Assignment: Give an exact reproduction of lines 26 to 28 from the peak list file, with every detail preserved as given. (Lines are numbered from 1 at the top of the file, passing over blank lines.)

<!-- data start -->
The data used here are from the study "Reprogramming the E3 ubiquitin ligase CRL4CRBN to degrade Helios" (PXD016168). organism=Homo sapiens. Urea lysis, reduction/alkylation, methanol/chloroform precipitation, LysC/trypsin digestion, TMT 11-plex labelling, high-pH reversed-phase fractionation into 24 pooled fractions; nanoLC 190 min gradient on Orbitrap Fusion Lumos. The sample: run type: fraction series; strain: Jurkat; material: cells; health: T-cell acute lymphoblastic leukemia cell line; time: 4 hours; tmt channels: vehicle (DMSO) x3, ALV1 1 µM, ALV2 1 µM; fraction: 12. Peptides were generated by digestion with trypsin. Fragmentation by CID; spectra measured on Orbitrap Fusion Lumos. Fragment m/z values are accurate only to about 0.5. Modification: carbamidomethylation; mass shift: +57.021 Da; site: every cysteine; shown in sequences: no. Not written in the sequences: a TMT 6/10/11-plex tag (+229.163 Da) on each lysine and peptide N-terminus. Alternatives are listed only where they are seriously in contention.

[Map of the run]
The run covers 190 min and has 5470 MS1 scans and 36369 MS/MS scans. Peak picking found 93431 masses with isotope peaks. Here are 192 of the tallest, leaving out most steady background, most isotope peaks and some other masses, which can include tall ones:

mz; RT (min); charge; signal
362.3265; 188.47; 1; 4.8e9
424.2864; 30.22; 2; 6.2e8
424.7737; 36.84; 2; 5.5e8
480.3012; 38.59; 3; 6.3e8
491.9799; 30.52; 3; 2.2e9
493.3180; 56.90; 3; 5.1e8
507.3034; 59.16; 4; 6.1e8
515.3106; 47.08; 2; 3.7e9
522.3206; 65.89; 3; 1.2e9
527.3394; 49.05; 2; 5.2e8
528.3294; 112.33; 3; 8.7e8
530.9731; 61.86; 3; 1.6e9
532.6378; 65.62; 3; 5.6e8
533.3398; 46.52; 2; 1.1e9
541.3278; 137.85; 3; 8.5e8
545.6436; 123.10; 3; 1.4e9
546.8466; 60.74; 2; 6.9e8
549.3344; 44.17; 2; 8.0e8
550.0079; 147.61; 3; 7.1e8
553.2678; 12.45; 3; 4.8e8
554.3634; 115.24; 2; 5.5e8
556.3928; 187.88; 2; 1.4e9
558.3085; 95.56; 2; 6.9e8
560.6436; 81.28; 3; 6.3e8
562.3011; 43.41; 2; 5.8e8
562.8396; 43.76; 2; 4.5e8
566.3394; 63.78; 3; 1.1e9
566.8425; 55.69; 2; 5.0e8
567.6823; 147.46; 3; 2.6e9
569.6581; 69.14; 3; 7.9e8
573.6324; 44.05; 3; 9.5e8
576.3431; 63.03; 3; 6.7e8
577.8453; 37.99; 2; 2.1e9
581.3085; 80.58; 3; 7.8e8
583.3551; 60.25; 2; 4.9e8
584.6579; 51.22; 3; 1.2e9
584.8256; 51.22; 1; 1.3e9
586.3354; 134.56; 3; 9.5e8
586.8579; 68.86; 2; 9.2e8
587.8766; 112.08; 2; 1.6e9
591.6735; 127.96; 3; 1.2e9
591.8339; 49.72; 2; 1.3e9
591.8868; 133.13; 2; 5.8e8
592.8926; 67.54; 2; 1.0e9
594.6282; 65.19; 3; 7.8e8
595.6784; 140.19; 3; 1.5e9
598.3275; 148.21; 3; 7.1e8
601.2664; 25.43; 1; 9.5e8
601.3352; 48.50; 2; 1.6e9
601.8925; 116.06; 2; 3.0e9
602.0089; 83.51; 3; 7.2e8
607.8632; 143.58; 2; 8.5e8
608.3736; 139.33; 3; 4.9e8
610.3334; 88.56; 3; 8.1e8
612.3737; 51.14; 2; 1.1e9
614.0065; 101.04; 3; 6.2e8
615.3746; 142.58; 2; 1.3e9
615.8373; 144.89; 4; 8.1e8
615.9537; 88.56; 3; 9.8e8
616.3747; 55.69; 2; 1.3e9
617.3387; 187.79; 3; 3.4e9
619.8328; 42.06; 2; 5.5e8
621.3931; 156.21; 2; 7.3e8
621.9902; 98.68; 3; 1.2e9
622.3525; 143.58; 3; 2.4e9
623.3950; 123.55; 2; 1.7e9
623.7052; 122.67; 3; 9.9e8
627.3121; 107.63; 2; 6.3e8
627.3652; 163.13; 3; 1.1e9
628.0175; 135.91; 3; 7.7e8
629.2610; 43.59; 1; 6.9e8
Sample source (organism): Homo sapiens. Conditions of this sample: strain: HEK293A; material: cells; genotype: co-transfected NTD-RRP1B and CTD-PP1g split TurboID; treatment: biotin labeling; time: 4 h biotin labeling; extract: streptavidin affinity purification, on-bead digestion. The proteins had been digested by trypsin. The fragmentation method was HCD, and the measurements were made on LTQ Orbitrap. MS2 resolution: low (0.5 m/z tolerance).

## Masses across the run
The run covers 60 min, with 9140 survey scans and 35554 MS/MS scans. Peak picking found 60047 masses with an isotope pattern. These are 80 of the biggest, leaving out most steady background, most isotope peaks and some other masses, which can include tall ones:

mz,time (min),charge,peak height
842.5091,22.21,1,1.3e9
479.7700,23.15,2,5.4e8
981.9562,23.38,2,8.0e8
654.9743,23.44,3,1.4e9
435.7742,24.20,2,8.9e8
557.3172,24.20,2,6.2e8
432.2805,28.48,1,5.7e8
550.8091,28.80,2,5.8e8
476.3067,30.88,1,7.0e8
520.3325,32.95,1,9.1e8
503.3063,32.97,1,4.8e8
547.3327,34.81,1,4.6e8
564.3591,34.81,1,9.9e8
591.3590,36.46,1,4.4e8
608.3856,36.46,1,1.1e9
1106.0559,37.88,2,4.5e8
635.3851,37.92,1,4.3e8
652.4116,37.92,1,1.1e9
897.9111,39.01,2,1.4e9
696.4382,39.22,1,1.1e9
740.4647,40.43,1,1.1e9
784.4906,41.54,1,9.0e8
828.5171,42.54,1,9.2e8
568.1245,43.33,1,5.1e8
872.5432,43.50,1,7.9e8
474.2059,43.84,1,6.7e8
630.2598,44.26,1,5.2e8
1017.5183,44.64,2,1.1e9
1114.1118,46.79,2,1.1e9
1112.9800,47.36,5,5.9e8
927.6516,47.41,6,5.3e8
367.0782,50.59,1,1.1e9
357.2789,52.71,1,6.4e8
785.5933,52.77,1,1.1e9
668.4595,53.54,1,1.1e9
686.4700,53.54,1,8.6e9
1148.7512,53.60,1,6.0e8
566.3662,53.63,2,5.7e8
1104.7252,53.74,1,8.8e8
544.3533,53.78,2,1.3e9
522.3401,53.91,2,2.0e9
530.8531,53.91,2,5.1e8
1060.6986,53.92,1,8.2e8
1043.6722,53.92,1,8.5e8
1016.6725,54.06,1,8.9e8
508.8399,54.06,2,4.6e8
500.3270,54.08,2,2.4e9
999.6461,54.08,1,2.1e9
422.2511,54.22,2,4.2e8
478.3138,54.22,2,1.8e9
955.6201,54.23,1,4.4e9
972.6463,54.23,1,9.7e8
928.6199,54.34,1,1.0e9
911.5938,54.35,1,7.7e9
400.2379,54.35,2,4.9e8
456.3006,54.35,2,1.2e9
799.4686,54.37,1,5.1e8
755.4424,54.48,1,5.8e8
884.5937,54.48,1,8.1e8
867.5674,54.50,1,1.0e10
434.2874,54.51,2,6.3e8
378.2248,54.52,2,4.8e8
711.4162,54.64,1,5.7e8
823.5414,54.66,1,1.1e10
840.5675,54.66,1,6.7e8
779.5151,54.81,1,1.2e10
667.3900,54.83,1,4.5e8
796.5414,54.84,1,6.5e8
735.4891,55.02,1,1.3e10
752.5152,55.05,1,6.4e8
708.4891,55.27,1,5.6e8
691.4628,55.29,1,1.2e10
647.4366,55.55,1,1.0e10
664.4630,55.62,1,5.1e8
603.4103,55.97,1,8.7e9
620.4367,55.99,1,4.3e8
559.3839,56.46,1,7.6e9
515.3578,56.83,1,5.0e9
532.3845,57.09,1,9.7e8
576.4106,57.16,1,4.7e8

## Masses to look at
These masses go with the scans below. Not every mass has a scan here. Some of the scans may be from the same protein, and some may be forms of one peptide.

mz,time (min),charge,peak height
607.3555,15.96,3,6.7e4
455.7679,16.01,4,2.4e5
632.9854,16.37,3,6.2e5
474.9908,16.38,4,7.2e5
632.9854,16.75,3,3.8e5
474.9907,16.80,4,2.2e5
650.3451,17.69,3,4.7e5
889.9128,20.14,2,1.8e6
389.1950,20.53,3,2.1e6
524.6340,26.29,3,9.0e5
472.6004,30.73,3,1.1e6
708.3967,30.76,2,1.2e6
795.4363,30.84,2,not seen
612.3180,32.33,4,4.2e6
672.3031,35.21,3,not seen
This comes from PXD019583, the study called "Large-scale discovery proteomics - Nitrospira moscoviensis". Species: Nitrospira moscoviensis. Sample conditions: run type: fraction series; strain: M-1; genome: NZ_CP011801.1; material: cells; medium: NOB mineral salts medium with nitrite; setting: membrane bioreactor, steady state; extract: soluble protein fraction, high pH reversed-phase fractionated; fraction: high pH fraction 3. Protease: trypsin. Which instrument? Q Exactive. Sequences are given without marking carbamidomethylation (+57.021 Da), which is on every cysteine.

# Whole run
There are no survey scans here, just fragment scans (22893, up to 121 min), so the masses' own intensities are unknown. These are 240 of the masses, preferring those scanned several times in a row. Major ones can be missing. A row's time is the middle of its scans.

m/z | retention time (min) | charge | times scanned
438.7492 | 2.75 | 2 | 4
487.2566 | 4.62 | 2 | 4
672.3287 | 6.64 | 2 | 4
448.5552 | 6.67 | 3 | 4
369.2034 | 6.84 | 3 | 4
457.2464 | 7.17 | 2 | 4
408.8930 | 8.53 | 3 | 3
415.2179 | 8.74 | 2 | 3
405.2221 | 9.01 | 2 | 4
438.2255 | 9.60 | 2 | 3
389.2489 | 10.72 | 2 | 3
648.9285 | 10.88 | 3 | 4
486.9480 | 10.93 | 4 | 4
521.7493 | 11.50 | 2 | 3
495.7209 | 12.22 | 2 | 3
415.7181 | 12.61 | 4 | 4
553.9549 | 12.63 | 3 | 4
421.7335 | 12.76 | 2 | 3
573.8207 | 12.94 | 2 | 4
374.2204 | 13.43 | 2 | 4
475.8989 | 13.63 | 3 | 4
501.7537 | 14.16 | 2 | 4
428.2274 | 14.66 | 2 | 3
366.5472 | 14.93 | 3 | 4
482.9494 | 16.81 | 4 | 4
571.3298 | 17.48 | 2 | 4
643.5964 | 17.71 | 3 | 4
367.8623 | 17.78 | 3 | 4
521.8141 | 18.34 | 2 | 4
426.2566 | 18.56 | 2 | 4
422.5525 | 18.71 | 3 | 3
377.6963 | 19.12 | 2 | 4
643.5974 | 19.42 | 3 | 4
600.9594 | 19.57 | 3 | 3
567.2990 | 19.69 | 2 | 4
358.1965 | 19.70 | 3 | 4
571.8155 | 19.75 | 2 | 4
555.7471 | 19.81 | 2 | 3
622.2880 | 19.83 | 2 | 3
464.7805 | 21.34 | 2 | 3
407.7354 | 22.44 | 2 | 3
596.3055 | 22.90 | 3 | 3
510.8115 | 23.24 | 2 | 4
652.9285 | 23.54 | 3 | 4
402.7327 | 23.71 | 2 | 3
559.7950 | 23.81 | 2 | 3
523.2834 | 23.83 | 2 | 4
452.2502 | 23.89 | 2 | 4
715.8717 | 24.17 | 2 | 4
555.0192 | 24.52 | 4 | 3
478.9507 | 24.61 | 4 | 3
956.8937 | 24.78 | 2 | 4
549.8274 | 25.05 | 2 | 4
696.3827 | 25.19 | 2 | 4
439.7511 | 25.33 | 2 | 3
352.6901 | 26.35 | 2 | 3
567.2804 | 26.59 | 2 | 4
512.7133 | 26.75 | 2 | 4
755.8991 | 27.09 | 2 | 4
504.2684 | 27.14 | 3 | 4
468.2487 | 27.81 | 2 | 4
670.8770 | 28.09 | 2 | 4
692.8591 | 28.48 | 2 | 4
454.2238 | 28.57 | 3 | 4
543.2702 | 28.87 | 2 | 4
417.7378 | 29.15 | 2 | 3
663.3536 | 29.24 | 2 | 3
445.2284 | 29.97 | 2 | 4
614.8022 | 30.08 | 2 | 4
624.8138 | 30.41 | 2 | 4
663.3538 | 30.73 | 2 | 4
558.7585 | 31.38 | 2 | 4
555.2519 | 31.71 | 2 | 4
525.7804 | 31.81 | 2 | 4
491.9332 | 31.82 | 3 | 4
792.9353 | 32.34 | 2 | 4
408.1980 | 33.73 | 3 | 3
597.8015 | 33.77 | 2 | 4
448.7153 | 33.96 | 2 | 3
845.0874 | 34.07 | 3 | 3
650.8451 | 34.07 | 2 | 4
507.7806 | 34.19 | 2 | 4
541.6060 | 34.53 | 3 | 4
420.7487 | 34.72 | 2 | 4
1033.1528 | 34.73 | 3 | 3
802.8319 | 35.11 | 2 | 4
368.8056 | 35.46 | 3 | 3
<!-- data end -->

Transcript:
556.3928; 187.88; 2; 1.4e9
558.3085; 95.56; 2; 6.9e8
560.6436; 81.28; 3; 6.3e8